How do you promote culture and build community when your remote team spans the globe, and most people have never met in person? How do you keep everyone aligned around the company’s vision and mission, and ensure that everyone knows that their work has an impact?
It’s precisely to address these needs that our whole organization came together at Follow the Sun, Oyster’s end-of-year company gathering focused on connection, community, and learning, that took place from December 4–8, 2023.
Follow the Sun: Oyster’s annual company gathering
“Follow the Sun is Oyster’s annual company gathering,” says Kris Martinez, Director of Internal Community at Oyster. “It’s a week-long virtual event that’s designed to foster connection and community across our remote, globally distributed organization of 550+ people working from 60+ countries around the world.” The event brings together remote colleagues who don’t get to bump into each other in the hallway or go out together after work, and creates an intentional space for learning and socialization.
The name Follow the Sun (FTS) comes from how we work at Oyster as a distributed company. We lean into asynchronous communication and collaboration as each person “follows the sun” in that they begin and end their workday as the sun rises and sets in their part of the world. This operating rhythm lends its name to our annual internal event that celebrates the work we do as a global community.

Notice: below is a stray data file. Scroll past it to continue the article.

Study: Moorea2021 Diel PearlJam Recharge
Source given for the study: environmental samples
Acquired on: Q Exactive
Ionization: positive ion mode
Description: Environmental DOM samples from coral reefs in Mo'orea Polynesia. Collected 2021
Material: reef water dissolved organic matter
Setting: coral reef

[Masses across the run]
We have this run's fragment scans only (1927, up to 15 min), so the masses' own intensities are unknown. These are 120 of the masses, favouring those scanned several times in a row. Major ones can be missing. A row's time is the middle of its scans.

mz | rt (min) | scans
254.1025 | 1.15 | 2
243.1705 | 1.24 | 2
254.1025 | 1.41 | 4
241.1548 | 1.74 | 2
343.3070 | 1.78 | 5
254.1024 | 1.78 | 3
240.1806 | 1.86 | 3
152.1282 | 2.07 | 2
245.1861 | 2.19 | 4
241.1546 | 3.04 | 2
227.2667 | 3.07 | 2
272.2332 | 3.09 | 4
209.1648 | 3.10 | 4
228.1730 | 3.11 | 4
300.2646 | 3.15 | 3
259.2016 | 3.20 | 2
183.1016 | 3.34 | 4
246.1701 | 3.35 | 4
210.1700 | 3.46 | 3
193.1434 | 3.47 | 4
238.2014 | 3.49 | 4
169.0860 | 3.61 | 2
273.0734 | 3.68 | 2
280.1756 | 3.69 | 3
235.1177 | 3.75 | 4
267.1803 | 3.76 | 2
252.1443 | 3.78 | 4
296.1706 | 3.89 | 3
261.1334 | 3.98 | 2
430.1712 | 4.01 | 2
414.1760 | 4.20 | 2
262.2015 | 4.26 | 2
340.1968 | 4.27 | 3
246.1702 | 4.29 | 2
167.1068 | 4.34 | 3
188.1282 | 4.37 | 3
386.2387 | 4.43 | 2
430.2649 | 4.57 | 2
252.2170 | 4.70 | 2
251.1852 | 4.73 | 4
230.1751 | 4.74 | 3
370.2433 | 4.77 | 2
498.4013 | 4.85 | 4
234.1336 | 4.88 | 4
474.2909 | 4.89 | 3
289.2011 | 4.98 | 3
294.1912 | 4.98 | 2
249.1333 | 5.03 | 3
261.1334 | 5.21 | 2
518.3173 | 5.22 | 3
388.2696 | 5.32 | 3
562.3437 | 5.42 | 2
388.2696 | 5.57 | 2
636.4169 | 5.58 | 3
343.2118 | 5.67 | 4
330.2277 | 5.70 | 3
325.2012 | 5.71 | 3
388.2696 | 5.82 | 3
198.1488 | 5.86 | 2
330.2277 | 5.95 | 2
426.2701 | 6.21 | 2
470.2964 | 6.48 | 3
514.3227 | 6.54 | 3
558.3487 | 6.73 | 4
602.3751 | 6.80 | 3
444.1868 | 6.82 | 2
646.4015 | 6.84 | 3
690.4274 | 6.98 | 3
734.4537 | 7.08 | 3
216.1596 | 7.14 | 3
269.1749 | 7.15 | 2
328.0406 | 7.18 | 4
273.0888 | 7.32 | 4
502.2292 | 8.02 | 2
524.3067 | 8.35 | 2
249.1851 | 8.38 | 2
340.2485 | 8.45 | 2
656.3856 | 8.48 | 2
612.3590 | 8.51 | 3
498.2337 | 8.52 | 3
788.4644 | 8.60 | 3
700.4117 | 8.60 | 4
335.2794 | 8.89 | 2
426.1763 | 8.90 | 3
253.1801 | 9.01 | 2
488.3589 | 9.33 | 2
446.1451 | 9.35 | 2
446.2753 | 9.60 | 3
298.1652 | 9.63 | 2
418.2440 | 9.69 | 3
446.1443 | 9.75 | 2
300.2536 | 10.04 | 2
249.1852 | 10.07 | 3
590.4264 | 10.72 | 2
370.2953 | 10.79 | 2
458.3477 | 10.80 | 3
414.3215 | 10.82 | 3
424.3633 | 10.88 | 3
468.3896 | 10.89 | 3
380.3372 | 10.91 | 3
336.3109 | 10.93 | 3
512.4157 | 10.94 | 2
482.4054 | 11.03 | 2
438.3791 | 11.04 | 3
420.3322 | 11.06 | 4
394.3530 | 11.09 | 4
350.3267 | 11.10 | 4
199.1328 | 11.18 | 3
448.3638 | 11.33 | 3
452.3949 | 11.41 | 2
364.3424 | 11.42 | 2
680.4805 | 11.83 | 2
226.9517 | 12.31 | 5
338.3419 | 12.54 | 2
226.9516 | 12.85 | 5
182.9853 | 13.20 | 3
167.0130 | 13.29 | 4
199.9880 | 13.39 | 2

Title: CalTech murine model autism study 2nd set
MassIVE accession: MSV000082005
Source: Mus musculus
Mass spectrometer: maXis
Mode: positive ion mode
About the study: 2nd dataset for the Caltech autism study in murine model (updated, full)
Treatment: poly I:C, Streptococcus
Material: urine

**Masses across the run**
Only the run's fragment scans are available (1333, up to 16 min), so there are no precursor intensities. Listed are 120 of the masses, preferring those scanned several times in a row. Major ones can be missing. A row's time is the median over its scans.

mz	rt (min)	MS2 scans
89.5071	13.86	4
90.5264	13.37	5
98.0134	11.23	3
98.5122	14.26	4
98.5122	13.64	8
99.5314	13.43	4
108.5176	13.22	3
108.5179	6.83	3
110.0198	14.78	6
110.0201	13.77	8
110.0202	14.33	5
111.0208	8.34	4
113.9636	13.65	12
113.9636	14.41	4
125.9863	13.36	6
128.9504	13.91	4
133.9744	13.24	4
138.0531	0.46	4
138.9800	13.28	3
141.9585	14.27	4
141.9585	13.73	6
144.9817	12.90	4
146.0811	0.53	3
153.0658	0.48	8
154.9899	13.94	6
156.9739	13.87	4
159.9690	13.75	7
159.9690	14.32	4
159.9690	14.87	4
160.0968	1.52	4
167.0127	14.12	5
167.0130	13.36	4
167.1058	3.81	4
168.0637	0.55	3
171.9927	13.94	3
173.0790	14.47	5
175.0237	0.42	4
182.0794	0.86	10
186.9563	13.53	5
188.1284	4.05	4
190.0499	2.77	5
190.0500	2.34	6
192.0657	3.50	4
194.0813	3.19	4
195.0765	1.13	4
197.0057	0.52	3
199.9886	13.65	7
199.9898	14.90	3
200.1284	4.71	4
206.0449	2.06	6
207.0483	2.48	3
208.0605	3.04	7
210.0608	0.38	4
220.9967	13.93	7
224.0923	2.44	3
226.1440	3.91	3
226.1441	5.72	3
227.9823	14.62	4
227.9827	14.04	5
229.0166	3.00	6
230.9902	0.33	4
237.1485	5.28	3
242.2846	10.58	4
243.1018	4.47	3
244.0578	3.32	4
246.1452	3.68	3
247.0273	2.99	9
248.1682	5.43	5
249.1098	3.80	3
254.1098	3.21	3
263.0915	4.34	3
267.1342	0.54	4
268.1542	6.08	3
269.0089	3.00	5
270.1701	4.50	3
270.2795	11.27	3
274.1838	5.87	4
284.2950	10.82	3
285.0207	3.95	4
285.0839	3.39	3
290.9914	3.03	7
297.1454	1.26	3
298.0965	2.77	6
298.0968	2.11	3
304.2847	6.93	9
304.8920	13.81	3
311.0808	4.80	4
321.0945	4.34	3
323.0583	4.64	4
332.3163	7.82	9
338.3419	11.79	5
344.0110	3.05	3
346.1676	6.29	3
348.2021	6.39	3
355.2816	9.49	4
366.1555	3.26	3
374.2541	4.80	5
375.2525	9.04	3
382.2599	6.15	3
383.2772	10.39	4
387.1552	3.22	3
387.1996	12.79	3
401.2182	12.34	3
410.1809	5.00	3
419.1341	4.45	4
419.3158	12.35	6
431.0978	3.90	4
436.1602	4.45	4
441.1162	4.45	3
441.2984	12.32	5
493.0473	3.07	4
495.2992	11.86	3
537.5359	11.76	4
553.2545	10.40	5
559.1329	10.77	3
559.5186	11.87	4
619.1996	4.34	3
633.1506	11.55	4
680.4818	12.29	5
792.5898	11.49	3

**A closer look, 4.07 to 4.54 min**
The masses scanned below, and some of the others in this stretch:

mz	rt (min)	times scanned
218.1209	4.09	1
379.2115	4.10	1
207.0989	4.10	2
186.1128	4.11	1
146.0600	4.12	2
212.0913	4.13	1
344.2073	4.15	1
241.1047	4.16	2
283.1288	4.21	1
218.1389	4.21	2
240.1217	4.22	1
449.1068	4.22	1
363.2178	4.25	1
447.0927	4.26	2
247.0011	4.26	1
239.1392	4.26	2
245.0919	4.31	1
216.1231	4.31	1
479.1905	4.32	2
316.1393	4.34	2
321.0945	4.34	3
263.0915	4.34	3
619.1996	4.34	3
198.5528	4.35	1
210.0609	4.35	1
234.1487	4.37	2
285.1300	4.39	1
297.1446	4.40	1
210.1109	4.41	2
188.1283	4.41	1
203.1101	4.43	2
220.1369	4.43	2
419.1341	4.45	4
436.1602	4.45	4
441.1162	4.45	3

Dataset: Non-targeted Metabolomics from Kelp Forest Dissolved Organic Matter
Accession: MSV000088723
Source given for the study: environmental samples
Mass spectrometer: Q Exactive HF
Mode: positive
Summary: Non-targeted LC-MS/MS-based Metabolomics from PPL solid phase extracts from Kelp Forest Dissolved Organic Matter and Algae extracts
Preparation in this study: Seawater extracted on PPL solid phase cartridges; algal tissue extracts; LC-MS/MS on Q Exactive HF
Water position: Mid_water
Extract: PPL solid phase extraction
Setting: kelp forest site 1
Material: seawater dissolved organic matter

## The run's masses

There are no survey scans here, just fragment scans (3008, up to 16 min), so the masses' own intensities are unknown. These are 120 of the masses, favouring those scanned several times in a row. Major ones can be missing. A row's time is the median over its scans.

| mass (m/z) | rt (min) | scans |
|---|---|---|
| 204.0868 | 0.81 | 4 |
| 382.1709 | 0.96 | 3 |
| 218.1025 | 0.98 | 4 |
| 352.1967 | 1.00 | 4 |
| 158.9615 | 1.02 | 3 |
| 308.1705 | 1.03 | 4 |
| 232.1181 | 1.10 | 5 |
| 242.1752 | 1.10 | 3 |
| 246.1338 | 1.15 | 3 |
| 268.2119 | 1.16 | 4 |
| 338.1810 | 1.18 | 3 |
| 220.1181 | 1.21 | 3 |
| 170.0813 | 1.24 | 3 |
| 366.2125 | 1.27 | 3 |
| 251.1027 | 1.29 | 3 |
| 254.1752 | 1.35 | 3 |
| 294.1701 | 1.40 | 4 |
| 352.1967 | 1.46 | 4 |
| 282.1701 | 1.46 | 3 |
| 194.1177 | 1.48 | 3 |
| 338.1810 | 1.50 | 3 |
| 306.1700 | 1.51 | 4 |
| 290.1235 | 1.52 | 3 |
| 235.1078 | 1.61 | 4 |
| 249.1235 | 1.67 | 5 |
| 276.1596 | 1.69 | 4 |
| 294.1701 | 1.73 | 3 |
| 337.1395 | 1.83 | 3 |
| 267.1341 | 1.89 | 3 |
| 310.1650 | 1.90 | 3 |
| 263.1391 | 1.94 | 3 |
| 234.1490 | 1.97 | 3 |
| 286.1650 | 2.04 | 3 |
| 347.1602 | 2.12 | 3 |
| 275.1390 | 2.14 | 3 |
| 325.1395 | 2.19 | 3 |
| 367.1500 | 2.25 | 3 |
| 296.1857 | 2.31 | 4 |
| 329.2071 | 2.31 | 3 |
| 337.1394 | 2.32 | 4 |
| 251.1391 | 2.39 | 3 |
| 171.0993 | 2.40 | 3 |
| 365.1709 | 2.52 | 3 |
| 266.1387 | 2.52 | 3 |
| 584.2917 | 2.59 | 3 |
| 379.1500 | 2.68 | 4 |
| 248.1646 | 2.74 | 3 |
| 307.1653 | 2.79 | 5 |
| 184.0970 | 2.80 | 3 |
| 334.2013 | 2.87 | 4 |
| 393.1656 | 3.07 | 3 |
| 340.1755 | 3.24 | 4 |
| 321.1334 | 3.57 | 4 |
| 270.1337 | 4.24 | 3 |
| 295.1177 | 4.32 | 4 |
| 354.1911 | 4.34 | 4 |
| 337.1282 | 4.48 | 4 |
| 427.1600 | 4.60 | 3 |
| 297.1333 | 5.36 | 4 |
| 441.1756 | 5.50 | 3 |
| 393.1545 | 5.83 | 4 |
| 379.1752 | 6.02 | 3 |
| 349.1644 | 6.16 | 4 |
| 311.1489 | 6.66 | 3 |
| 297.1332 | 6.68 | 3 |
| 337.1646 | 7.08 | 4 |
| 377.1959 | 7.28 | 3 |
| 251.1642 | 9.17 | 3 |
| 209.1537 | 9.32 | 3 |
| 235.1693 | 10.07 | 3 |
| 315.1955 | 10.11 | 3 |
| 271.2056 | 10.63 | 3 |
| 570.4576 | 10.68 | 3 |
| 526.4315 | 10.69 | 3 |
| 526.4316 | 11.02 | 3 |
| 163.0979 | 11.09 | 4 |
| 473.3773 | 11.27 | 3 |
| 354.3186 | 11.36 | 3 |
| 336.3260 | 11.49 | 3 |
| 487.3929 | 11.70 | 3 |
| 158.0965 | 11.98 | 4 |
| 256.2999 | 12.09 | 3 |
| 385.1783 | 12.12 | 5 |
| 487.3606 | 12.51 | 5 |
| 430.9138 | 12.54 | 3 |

What happens during Follow the Sun?
The programming includes several types of events and experiences, ranging from a synchronous event where Oysters get to hear directly from company leaders, to more intimate and interactive Zoom webinars for peer learning, to special Slack channels to showcase our cultural diversity, post selfies from the FTS photo booth, and even play arcade games with colleagues. The week wrapped up with the Sunsational Awards (a pun on Follow the Sun), recognizing Oysters who embody the company’s values.
What are the benefits of Follow the Sun?
“For a fully remote organization like Oyster,” explains Kris, “Follow the Sun provides an opportunity for connection, alignment, and recognition.”